The city of Poipet, Cambodia, is known as a border crossing point for Thailand and is a hot spot for those cycling through Cambodia. The city offers many things for tourists including local cuisine and a range of social work projects such as the Cambodian Hope Organization. Between the bustling markets and the whirling tuk-tuks there’s a jewelry creation enterprise. This is why you should visit ethical jeweler LandMine Design at the Poipet border town.
THE SOCIAL ENTERPRISE AND COMMUNITY-BASED TRAVEL EXPERIENCE
The jewelry making enterprise was started in 2013 by American entrepreneur, Karla Tillapaugh. Tillapaugh felt a strong connection with the Minefield Village on the outskirts of Poipet. The village got its name after being badly affected by the Khmer Rouge and the aftermath with many landmine calamities. The villagers said their desire was to educate their children. Tillapaugh came back with an idea to start an education and income generation project in the village in 2009.
Each LandMine Design bead is unique—like the women who made them. The beads each have a different story and design. Consumers know who created their necklaces have the chance to meet the artisan who made their jewelry and hear their life stories as they observe their talented craft making. To know who your purchase impacted is a unique and beautiful venture and to have full confidence that the women are being paid a fair wage and being treated with kindness. 100% of revenue is reinvested in our mission to help these women transform their lives. The women attend classes about health and hygiene, financial management, literacy, English, and spiritual development given by a local Khmer woman.
EMPOWERING WOMEN AND CHILDREN
The program started in 2009 when LightBridge International started a primary school for the children of the Landmine Village. In 2012, LandMine Design started as an income generation project to help villagers have streams of stable income by creating beads for jewelry to be sold locally and overseas. The enterprise is primarily for women in order to help the most vulnerable families in the village. They’ve found community in their craft making. “I’ve learnt to build community and communicate with the other women. There’s a real sense of community-ship within the production,” said Lita, a craftswoman in the group.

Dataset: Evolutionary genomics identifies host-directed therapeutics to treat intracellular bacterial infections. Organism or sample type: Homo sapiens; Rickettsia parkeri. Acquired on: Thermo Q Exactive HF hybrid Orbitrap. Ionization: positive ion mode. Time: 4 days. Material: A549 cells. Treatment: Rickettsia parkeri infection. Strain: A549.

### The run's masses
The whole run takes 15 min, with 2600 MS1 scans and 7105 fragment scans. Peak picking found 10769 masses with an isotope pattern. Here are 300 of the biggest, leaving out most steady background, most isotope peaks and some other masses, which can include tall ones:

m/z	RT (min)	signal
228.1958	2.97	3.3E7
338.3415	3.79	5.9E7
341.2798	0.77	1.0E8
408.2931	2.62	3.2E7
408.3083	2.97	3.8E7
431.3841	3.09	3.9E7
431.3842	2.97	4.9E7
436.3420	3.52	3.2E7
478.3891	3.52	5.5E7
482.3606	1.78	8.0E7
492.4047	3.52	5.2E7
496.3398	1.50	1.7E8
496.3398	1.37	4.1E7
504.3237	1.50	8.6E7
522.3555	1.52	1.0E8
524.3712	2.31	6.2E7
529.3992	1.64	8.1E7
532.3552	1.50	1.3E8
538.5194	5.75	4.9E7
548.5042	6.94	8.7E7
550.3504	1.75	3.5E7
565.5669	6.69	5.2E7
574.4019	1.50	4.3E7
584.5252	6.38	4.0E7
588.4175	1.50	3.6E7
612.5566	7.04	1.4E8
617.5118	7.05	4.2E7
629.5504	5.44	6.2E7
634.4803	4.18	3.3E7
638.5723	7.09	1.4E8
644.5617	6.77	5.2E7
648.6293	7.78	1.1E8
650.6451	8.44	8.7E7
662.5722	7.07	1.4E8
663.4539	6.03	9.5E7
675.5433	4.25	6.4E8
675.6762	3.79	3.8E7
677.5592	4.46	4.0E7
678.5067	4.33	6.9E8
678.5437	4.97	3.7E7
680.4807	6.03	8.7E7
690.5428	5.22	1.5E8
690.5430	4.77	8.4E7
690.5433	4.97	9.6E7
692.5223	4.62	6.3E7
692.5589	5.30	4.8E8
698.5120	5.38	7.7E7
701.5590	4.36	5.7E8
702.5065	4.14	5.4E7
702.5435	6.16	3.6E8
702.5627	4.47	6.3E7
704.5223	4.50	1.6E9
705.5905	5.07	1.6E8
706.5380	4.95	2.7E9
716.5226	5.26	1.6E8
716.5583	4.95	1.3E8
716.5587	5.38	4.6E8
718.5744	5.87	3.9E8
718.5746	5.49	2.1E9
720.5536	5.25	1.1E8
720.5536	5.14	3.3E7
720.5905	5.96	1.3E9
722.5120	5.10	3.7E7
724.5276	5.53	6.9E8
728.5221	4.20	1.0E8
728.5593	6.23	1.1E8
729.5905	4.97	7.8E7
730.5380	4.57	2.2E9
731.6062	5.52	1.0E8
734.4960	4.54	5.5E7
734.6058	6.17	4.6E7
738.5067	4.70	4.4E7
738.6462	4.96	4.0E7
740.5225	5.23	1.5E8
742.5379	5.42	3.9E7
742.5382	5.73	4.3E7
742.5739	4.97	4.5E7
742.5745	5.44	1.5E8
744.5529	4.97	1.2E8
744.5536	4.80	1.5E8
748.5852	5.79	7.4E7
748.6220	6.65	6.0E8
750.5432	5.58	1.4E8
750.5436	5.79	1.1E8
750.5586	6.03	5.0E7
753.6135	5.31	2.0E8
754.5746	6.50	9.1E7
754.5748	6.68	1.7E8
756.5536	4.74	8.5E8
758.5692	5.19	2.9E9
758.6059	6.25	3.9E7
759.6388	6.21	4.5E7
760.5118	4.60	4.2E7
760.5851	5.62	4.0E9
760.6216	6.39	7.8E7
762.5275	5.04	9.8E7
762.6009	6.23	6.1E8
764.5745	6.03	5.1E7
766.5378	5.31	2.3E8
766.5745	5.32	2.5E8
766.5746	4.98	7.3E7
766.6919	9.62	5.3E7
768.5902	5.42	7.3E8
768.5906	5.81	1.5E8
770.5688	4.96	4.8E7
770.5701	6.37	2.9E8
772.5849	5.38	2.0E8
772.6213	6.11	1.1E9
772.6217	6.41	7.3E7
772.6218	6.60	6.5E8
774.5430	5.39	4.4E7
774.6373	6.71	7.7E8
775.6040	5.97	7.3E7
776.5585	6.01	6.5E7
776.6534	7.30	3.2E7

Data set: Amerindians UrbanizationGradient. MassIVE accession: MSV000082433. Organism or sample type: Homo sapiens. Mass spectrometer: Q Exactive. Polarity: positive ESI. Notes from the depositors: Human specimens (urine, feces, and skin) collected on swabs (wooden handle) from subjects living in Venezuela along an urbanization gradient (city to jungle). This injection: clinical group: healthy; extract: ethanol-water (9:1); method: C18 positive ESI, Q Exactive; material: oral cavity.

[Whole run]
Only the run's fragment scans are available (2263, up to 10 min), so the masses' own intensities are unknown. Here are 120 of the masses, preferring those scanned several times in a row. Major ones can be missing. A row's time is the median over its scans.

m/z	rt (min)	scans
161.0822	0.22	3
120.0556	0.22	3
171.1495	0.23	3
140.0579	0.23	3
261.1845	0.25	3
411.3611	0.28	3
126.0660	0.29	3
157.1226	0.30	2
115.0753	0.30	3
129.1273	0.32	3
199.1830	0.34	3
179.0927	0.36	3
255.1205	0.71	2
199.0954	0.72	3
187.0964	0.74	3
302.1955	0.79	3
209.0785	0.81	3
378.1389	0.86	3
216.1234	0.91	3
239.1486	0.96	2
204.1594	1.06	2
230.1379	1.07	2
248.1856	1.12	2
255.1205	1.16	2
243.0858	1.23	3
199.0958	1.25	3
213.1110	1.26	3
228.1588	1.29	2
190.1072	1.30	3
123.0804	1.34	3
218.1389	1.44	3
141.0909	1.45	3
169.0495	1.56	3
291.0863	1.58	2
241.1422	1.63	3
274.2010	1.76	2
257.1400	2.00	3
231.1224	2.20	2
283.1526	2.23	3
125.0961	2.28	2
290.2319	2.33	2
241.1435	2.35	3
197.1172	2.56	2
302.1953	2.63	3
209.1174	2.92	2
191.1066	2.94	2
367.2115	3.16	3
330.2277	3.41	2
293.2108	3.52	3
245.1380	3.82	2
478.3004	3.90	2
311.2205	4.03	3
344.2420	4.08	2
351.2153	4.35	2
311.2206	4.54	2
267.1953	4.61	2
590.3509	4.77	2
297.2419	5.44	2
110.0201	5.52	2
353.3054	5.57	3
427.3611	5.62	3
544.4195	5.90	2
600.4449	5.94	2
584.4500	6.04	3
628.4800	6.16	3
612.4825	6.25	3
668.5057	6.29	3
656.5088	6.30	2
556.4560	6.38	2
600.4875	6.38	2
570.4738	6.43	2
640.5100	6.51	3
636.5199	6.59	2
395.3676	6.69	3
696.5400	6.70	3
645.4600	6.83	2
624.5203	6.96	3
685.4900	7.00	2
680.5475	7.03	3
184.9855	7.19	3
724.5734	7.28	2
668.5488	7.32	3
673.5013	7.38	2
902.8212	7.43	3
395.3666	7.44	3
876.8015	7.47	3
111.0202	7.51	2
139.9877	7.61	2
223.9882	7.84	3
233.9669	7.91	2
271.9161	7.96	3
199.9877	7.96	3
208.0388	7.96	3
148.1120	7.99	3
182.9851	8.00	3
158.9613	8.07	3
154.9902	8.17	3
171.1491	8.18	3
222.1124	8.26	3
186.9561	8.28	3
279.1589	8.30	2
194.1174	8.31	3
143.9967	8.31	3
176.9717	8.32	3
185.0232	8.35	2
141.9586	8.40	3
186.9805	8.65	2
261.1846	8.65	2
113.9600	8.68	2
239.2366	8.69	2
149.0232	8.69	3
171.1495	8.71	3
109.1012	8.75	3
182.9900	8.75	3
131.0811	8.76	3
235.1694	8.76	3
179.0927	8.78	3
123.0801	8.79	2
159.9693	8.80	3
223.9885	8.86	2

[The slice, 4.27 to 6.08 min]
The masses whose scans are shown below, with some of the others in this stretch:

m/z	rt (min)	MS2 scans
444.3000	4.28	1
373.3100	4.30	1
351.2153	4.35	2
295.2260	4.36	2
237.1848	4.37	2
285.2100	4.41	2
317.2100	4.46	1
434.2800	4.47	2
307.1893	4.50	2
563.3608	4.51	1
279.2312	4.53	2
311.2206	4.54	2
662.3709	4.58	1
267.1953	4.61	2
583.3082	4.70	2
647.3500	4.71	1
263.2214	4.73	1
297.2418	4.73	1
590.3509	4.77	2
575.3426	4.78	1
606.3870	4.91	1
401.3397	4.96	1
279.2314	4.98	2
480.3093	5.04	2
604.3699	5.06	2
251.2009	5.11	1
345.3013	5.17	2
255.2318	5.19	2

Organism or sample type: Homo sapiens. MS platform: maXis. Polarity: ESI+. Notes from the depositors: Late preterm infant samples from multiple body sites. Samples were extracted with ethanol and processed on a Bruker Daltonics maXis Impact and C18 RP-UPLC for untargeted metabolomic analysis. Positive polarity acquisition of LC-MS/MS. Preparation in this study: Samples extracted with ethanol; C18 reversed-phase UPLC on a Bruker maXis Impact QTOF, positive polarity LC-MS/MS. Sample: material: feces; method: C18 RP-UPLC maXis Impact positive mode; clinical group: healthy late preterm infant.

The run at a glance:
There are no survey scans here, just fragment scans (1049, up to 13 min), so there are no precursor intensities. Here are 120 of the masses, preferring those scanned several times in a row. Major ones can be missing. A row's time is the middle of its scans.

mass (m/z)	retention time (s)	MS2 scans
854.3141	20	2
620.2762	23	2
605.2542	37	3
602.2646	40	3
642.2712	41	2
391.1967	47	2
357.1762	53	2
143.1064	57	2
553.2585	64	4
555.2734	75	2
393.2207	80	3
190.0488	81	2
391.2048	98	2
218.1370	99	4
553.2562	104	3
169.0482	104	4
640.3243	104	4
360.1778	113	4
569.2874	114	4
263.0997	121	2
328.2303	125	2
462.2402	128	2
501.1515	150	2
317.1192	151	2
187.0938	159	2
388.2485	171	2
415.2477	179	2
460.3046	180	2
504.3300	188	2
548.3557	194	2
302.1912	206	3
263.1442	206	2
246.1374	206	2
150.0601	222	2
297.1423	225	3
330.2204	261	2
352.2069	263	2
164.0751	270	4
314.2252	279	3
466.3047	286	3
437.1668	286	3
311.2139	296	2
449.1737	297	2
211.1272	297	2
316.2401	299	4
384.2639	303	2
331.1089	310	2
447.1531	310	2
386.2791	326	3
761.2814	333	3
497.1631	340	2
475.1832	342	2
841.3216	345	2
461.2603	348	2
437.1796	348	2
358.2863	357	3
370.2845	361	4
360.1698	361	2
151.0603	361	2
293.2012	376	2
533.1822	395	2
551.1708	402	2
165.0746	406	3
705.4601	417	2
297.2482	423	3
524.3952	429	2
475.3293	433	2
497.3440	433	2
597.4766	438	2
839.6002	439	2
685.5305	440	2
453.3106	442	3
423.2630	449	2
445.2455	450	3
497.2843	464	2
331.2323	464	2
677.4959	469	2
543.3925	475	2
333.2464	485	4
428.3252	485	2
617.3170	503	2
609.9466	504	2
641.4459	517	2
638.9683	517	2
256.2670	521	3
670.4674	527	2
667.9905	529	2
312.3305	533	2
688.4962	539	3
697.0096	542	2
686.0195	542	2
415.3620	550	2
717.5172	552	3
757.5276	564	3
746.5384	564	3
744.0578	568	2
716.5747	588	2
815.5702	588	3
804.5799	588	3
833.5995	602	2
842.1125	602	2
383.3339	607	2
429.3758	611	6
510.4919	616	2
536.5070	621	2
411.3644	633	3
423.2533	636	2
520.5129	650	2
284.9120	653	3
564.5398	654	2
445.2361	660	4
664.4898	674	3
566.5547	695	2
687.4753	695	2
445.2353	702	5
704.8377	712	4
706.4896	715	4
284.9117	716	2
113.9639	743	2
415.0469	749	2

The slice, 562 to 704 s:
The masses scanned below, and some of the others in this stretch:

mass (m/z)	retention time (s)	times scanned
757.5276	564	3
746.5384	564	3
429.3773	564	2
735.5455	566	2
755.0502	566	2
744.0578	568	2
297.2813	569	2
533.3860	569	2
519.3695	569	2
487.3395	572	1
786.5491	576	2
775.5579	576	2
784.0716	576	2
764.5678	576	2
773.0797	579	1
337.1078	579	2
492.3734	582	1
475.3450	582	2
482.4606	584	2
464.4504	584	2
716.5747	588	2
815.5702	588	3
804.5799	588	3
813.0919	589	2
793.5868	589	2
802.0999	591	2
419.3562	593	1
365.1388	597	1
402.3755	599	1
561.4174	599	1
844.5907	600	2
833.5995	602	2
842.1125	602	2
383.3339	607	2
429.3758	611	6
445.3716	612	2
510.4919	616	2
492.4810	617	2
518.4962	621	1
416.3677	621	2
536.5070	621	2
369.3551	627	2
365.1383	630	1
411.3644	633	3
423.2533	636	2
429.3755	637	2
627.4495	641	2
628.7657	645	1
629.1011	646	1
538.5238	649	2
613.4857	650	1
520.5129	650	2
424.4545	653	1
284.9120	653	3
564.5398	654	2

LandMine Design began with a few ladies who rolled paper to craft beads. The craftsmanship grew as the enterprise expanded allowing more women to be employed. The female beneficiaries could work from home which was truly transformational for their lives as previously women would cross the border to Thailand to find work, usually on construction sites or farms. Most promised pay but the money would usually never appear.
Most of the ladies who work for LandMine Design have young children. Being able to work at home and care for their young children has changed their family life. “Before working here I’d have to take my child to work as there was no one else to look after her, it could be quite dangerous but now I can work from home and look after my child,” said Mona, one of the LandMine Design members.
THREATS AT THE LANDMINE VILLAGE
A major threat to the Landmine Village is human trafficking. According to ECPAT Cambodia 75% of the country’s victims of sex trafficking are children. LandMine Design aims to lift at-risk members of the community from being vulnerable by taking a preventative method through the acquisition of skills and opportunities so they’re less likely to search for unsafe employment. Without an education, children may join gangs, be forced into begging, stealing, or being trafficked.
Many travelers have seen children beg tourists for money to give back to their leader. The long-term solution to help these children is to support organizations that give children a future of their own through education.
DISCONNECTED WITH CAPITALISTIC CONSUMPTION
It’s rare in today’s global market to know who made your items and whether they receive fair treatment and wages. Production has been out of mind and out of sight since the 1950s and reallocated to places with lower regulations and ultimately cheaper labor. Fast fashion companies are infamous for unethical supply chains. One such horror story that resulted in senseless tragedy is the Rana Plaza fire in 2013. Workers had been telling their bosses about the perturbing cracks growing in the infrastructure before the building ultimately collapsed and killed 1,138 innocent people — mainly young women. The crisis became a physical symbol of the many issues linked with the clothing industry and launched the Fashion Revolution “Who Made My Clothes” movement. Supporting enterprises such as LandMine Design is integral, they are changing the model of production and putting people first.
Melisa Gooding is a blogger focused on sharing good and encouraging stories. She writes about sustainability, travel, surfing, and her love of nature. Gooding is always on the lookout for the next adventure and loves spending time with local people in different places around the world. Follow her journey on her blog and Instagram.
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